We also had a large vegetable garden, canned lots of food, and were not allowed to eat terrible packaged food like sugary breakfast cereals. Mmm, years of carrot and zucchini cookies in my brown bag lunch. I didn't eat a school lunch until high school, when we moved to Arizona, and my parents had left behind all remnants of their idealistic youth.

A co-op is also where I learned the first of life's Big Lies. Carob is not, in fact, just like chocolate.
posted by Squeak Attack at 8:28 AM on October 17, 2011 [10 favorites]


A co-op is also where I learned the first of life's Big Lies. Carob is not, in fact, just like chocolate.

I had a similar experience. Oddly, it was at a mall in the late 70's.
posted by jonmc at 8:32 AM on October 17, 2011 [2 favorites]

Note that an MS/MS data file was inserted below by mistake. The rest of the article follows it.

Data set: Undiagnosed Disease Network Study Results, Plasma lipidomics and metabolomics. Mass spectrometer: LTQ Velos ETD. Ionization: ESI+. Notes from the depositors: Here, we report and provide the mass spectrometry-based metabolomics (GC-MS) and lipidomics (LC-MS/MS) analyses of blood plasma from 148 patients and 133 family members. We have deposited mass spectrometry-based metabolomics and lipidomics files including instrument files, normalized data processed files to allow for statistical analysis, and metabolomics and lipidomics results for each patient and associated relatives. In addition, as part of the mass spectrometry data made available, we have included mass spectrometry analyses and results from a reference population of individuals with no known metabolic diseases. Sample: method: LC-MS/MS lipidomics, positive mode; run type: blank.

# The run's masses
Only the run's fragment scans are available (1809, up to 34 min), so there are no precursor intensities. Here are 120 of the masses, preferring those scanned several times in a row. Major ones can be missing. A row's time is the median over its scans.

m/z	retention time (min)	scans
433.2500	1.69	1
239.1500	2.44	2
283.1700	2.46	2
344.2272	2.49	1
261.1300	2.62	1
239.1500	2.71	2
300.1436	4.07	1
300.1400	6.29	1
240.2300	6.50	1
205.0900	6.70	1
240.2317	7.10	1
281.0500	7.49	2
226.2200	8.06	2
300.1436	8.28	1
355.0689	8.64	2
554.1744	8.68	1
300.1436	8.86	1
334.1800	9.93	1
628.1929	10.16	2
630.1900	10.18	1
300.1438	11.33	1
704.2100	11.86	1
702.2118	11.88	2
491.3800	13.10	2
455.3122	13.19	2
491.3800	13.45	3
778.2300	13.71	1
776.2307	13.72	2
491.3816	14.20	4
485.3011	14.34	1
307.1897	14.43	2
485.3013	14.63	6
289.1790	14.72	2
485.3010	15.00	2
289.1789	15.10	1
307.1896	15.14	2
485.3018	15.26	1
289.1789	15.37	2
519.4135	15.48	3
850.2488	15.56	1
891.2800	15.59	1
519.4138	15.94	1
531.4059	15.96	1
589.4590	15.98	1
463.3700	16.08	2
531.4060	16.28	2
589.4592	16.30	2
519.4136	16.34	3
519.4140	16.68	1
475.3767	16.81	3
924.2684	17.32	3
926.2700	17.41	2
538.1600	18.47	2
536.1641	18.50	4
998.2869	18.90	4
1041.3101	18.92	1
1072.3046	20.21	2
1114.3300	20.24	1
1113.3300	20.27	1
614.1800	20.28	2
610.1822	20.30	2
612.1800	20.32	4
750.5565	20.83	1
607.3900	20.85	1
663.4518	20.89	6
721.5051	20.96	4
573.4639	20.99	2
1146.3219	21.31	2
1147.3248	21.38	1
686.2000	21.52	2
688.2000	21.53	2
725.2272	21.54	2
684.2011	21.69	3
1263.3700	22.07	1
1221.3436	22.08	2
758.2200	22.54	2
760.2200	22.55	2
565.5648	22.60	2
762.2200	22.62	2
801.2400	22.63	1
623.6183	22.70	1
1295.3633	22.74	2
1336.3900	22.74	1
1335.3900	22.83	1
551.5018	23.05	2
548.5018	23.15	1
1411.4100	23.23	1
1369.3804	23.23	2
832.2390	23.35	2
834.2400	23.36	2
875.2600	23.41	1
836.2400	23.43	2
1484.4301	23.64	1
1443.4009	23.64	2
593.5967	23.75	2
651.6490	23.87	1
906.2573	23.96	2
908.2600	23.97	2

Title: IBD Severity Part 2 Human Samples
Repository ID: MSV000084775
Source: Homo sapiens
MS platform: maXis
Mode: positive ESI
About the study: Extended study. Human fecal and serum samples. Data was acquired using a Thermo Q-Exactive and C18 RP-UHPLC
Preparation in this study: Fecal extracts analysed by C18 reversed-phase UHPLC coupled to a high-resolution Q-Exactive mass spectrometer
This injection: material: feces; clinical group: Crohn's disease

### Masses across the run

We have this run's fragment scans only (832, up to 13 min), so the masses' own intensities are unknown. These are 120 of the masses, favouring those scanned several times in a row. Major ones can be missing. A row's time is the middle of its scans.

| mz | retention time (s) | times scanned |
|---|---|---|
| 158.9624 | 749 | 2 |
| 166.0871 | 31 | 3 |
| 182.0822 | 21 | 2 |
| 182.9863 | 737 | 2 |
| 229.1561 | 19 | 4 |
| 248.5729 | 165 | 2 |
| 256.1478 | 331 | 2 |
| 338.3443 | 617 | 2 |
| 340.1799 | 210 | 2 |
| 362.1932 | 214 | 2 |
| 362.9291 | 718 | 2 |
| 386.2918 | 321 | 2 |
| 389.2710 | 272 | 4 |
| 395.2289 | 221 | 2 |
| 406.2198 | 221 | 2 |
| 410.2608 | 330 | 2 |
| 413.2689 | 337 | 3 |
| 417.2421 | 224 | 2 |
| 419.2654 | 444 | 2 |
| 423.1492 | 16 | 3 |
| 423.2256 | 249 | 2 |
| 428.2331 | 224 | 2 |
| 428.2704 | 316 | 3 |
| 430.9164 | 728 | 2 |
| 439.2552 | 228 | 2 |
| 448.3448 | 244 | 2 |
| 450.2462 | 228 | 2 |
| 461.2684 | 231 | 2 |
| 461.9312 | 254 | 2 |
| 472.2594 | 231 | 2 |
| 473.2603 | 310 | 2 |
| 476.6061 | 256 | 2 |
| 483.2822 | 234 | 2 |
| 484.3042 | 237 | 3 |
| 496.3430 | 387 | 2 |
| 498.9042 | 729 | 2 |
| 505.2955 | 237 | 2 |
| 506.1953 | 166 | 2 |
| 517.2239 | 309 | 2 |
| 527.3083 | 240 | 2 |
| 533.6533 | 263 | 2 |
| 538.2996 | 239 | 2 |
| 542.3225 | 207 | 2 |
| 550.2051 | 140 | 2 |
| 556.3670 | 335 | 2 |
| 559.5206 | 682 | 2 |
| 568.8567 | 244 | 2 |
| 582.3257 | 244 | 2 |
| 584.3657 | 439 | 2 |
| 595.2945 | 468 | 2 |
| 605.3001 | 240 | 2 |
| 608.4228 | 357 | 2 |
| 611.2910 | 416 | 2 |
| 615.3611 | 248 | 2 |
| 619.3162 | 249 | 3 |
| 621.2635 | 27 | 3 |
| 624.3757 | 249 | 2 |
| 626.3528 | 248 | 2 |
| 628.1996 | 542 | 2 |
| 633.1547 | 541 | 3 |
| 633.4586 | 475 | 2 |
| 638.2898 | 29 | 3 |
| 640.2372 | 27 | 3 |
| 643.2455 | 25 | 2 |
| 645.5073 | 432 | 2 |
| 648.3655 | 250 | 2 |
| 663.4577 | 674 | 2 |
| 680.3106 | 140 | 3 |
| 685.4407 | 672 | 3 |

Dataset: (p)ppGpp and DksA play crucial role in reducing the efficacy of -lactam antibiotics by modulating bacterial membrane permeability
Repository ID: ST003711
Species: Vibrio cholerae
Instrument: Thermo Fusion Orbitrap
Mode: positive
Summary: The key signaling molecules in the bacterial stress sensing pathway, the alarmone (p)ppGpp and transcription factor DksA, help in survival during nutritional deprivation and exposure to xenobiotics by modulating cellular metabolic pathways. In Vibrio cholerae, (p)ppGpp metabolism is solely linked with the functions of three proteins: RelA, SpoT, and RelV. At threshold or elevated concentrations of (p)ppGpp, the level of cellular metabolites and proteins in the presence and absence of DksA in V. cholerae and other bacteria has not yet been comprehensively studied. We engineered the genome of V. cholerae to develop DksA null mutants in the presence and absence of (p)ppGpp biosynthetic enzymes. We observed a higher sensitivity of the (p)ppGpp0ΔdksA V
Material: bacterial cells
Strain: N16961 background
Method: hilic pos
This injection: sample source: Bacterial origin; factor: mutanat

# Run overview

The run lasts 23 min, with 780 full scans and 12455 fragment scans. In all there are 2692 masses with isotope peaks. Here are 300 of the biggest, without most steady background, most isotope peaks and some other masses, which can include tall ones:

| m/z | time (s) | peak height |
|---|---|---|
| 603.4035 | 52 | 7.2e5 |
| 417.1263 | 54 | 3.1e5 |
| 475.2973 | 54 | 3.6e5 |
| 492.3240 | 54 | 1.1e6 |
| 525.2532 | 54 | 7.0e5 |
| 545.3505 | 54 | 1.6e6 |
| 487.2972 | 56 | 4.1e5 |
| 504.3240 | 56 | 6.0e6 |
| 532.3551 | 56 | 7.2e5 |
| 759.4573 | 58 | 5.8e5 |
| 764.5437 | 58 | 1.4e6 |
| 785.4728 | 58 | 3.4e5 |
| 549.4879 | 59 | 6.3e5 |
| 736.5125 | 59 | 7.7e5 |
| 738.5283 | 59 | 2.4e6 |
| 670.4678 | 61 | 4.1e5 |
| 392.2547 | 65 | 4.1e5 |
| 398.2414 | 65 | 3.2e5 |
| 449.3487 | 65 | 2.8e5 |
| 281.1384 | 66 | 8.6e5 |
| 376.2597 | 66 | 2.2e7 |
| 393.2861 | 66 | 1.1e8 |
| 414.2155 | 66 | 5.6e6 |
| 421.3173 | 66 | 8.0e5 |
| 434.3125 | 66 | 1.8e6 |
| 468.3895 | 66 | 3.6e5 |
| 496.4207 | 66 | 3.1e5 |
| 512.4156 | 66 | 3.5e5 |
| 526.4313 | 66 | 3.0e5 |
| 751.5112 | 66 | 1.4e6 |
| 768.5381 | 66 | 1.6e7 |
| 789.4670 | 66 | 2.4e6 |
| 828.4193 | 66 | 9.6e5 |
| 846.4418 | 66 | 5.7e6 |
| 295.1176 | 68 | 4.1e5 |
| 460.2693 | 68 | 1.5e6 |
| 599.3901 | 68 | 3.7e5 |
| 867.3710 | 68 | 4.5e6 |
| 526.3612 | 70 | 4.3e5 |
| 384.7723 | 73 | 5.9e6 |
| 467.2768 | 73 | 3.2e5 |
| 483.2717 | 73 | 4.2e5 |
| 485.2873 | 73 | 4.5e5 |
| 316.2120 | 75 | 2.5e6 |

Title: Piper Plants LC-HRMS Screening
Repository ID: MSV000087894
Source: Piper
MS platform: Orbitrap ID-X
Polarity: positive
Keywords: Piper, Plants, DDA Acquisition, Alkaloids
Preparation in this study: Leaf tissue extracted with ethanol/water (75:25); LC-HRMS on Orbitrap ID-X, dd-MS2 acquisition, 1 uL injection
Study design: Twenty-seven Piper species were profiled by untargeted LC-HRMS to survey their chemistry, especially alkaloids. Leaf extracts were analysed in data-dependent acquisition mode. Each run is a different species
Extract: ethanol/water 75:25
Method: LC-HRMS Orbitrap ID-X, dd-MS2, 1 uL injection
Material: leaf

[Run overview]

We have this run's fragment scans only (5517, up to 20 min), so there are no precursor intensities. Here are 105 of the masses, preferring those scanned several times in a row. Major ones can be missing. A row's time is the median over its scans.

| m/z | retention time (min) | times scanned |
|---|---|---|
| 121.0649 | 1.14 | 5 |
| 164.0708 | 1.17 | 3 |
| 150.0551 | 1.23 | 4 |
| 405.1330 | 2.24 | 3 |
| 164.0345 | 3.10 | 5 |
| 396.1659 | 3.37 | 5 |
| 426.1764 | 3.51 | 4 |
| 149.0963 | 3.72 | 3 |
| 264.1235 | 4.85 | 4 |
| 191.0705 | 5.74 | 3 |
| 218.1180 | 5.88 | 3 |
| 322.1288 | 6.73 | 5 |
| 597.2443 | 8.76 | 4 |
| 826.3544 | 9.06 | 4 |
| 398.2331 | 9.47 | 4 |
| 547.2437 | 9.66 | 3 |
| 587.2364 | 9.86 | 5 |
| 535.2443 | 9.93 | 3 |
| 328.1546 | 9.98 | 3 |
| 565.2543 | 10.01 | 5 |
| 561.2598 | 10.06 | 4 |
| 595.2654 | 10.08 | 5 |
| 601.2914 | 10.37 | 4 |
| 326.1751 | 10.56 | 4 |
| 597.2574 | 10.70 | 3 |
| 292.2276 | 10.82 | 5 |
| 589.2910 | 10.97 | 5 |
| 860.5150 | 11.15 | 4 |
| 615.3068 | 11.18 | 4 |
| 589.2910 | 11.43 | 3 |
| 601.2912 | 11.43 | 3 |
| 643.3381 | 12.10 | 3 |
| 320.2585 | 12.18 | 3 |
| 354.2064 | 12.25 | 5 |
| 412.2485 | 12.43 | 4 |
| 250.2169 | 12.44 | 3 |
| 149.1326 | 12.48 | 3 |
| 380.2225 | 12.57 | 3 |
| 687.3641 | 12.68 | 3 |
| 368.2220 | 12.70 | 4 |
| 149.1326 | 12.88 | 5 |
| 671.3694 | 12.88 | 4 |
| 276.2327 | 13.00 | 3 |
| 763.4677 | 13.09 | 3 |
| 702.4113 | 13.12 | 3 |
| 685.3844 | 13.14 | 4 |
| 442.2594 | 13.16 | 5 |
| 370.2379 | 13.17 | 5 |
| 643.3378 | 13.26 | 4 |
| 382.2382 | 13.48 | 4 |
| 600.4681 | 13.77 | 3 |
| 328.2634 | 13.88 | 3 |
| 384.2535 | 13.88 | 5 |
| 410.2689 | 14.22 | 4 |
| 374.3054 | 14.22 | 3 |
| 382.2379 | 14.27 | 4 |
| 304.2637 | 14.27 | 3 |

I have to join in the groovy love-fest for this post, particularly because I lived in the upper Midwest during the mid-seventies and had no idea that this stuff was going on in the Twin Cities, even though I was aware of other radical goings on (mostly the stuff with the SLA and Patty Hearst's kidnapping and the assassination attempts on Ford, of course). Of course, I was a kid then, and most of my exposure to what was left of the counterculture came in the form of Free to Be... You and Me-type stuff and teachers and others who hadn't lost all of their idealism yet; my small town didn't have a co-op, as far as I know.

Also, I have to comment on this:

COINTELPRO let's them have fun bashing the nascent Hippy infrastructure, then they do stuff to neutralize the Stalinists

Um, are they really in need of neutralizing? If I were COINTELPRO, I'd keep them around to destroy or discredit any nascent progressive movement that pops up. *looks meaningfully in the general direction of OWS*
posted by Halloween Jack at 8:34 AM on October 17, 2011